Munch And Van Gogh: Personal Letters

Yesterday (the 25th of September) was the opening day of an interesting exhibition called Munch: Van Gogh, in the Van Gogh Museum in Amsterdam. The exhibition focuses on the parallels between the two artists, but also shows the differences that distinguish their art. If you happen to be an art lover and your heart skipped a beat when you heard about this innovative exhibition, there is just one thing to do to make this experience unique, and that is to take an interdisciplinary approach. We have prepared two book recommendations for you: The Private Journals of Edvard Munch: We Are Flames Which Pour Out of the Earth (selection of texts made by J. Gill Holland) and The Letters of a Post-Impressionist by Van Gogh. By reading these two pieces, you will find out more about the inner worlds of Munch and Van Gogh, which may put a new light on their art works.

Edvard Much and Van Gogh

The Norwegian painter Edvard Munch is best known for his painting, Scream. But it would be wrong to limit your knowledge of his life’s work to this one painting, although it is a piece of incredible and disturbing power.

Munch is less known for his writings, but he did try his hand at writing, too, mostly fiction, meditations, and philosophical passages, as well as surrealistic prose. As Frank Høifødt says in the foreword to The Private Journals of Edvard Munch (edition by The University of Wisconsin Press): the literary legacy of Edvard Munch defies generalization.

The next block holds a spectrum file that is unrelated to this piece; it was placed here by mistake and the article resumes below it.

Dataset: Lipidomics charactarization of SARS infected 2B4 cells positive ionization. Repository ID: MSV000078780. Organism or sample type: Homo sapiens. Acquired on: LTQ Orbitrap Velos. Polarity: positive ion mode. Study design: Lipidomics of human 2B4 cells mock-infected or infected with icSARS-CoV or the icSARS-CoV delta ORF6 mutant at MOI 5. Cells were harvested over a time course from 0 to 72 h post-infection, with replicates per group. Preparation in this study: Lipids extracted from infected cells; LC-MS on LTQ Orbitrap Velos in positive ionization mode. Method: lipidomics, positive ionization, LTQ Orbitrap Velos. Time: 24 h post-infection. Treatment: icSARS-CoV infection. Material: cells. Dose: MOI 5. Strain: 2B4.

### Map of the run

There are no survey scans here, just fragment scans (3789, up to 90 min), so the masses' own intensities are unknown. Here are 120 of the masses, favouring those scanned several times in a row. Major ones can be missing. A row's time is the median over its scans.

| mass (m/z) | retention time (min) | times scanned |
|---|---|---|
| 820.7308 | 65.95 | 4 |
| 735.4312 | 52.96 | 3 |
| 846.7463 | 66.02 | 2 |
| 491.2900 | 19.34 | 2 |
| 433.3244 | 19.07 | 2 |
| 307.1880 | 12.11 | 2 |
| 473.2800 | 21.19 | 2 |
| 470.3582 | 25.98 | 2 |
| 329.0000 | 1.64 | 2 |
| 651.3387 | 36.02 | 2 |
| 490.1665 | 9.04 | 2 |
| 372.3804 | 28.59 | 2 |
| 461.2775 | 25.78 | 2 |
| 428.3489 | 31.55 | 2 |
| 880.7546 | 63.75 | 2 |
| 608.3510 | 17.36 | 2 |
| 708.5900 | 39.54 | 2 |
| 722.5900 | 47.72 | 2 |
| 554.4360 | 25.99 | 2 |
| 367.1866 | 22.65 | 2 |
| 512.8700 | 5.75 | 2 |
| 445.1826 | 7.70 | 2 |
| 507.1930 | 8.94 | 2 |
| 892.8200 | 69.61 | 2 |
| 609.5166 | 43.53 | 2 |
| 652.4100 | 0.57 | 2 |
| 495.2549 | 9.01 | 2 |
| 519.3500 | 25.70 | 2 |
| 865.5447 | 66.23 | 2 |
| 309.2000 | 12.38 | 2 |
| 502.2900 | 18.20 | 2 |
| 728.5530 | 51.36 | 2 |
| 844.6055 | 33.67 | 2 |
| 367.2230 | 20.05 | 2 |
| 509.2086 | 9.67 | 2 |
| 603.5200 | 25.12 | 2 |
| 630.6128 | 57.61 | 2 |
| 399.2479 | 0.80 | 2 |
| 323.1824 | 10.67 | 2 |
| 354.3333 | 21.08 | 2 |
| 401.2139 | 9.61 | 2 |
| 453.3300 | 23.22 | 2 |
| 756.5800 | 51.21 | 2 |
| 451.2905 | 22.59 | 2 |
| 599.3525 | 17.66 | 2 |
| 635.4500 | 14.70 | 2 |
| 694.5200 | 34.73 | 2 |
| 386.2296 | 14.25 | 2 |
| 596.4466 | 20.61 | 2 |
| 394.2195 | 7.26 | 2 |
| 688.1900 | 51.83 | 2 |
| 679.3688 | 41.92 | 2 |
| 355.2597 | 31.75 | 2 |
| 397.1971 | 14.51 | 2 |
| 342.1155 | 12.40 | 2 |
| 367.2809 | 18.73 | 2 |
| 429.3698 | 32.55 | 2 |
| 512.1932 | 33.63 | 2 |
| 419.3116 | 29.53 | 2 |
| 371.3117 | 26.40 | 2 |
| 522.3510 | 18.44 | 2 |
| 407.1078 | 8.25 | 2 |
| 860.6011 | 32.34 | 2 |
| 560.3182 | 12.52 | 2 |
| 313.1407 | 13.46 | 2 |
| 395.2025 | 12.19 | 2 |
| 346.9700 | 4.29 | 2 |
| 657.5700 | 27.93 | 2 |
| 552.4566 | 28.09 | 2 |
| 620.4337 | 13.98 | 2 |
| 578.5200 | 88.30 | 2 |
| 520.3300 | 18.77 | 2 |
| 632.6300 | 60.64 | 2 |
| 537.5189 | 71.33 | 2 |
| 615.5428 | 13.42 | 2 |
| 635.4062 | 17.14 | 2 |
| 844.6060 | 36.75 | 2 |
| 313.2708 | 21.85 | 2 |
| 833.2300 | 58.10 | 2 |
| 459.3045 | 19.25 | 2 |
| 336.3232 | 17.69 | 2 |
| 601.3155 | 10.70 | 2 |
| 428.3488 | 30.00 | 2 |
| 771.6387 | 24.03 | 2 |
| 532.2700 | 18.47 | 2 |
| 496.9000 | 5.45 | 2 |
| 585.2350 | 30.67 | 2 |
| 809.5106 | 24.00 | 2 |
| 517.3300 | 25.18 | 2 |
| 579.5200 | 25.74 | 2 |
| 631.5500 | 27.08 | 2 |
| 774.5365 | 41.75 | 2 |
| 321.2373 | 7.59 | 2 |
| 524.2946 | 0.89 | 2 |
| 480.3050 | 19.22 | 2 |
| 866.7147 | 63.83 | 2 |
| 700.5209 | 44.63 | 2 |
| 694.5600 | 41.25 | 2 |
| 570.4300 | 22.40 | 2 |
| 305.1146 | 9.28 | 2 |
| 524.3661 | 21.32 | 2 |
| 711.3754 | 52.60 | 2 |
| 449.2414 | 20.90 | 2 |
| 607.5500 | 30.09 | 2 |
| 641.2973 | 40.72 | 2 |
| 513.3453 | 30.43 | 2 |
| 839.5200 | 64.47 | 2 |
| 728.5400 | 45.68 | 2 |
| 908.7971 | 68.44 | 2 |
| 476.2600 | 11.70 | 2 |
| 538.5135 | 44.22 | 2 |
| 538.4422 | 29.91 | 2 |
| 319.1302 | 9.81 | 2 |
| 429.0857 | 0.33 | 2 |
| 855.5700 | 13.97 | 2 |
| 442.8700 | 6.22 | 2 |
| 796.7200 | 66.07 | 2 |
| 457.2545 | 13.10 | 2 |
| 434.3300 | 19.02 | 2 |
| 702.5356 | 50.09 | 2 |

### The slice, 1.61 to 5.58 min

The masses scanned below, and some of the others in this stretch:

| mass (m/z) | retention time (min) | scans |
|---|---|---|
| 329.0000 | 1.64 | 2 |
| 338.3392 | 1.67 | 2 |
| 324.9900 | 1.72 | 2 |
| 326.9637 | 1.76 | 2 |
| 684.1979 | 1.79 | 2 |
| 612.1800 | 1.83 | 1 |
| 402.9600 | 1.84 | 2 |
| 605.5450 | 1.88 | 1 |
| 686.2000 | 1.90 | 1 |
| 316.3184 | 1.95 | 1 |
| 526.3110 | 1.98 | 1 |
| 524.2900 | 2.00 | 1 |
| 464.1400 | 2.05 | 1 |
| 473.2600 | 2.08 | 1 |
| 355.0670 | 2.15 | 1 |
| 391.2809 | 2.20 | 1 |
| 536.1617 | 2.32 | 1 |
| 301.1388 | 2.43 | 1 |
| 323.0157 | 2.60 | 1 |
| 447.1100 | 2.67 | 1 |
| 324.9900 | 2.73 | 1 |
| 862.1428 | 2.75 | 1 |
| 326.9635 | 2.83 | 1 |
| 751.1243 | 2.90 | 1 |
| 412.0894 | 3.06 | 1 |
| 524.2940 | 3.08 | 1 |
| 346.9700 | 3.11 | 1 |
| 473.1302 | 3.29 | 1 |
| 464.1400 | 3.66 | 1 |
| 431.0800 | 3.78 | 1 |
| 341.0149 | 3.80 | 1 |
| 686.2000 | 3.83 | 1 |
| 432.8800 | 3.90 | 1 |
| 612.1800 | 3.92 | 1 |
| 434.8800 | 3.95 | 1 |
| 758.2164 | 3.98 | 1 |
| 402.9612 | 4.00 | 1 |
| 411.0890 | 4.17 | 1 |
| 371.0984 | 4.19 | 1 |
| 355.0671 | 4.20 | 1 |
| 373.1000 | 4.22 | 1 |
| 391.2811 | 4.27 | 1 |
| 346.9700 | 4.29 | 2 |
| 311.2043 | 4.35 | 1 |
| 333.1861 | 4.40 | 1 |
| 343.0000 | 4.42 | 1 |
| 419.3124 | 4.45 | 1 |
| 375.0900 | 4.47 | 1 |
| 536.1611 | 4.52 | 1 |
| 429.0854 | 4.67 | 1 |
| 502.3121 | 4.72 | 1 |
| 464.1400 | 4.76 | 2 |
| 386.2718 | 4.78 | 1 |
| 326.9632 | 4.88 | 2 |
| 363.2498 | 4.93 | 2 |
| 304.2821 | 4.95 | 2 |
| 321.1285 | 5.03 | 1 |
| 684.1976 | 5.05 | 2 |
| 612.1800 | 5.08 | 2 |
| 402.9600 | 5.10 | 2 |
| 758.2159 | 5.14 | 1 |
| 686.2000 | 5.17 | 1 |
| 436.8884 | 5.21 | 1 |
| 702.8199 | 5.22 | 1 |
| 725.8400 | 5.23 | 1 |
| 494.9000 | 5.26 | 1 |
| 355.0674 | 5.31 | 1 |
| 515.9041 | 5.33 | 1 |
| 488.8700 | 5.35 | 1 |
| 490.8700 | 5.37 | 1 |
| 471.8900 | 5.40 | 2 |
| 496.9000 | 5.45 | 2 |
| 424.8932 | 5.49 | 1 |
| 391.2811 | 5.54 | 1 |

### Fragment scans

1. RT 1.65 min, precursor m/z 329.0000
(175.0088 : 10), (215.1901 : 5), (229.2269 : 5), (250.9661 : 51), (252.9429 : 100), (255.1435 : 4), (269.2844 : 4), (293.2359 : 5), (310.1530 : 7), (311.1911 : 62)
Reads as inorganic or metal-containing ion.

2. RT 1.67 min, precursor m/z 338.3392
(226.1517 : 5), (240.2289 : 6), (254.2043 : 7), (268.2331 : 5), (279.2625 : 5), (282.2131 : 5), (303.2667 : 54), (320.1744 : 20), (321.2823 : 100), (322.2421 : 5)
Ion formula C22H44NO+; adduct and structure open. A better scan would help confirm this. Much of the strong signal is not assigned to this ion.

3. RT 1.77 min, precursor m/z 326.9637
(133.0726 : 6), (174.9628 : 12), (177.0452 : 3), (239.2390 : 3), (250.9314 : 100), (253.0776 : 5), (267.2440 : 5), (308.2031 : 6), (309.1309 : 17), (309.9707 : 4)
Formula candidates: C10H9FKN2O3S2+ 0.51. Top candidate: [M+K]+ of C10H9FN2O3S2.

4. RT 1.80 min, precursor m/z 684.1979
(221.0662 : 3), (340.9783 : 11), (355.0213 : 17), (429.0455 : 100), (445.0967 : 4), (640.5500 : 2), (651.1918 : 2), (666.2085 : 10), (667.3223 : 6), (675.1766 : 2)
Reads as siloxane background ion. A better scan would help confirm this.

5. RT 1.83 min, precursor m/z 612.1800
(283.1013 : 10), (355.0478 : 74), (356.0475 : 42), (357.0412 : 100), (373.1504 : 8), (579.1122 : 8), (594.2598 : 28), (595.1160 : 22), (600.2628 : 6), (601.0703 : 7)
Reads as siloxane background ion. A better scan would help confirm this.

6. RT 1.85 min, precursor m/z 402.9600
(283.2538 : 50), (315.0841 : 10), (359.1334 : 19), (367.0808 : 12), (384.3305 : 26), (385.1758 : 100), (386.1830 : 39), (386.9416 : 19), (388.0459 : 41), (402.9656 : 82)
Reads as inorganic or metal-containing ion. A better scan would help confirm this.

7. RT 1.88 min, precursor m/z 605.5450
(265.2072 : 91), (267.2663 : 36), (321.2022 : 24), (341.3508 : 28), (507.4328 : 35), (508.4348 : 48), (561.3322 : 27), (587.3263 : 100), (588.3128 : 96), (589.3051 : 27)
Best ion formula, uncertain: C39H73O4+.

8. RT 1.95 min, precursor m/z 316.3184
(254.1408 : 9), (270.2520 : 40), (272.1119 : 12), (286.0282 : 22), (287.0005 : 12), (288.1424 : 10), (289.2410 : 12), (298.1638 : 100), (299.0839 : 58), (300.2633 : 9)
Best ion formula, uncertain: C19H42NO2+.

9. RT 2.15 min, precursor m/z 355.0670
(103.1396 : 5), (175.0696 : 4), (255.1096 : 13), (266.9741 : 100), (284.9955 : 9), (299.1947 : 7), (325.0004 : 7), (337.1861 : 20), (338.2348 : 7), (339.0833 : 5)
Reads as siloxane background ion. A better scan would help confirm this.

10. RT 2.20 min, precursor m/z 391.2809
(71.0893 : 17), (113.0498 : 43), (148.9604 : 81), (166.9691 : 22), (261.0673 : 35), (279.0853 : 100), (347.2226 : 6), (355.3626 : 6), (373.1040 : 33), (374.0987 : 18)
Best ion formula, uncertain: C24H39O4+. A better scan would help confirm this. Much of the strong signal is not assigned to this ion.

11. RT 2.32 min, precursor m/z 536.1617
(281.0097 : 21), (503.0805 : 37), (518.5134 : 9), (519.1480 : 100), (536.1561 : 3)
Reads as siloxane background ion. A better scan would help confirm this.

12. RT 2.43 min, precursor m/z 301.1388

In the book, you can read about Munch’s emotional states, anxieties, and panic attacks, and his difficult mental condition when he was dealing with the deaths of his mother and sister (both died of tuberculosis).

His father suffered from mental illness, which played an important role in young Edvard’s growing up. This collection of texts shows us an intimate portrait of Munch, with a focus on his insecurities and his relationships with women.

He speaks out about why he creates and how he perceives his own art:

My art is a self-confession. In it, I seek to understand what terms the world and I are on—ergo, a kind of egoism. Yet at the same time, I have always thought and felt that my art might also help others understand their search for sanity.

In these small lyrical contemplations, Munch reveals the origin of some of his paintings (i.e. Scream and Dance of life). There is a somewhat confusing, but beautiful, description of the inspiration for his most famous painting:

The sun was going down—had dipped in flames below the horizon. It was like a flaming sword of blood slicing through the concave of heaven. The sky was like blood—sliced with strips of fire —the hills turned deep blue, the fjord—cut in cold blue, yellow, and red colors— The exploding bloody red—on the path and hand railing —my friends turned glaring yellow white —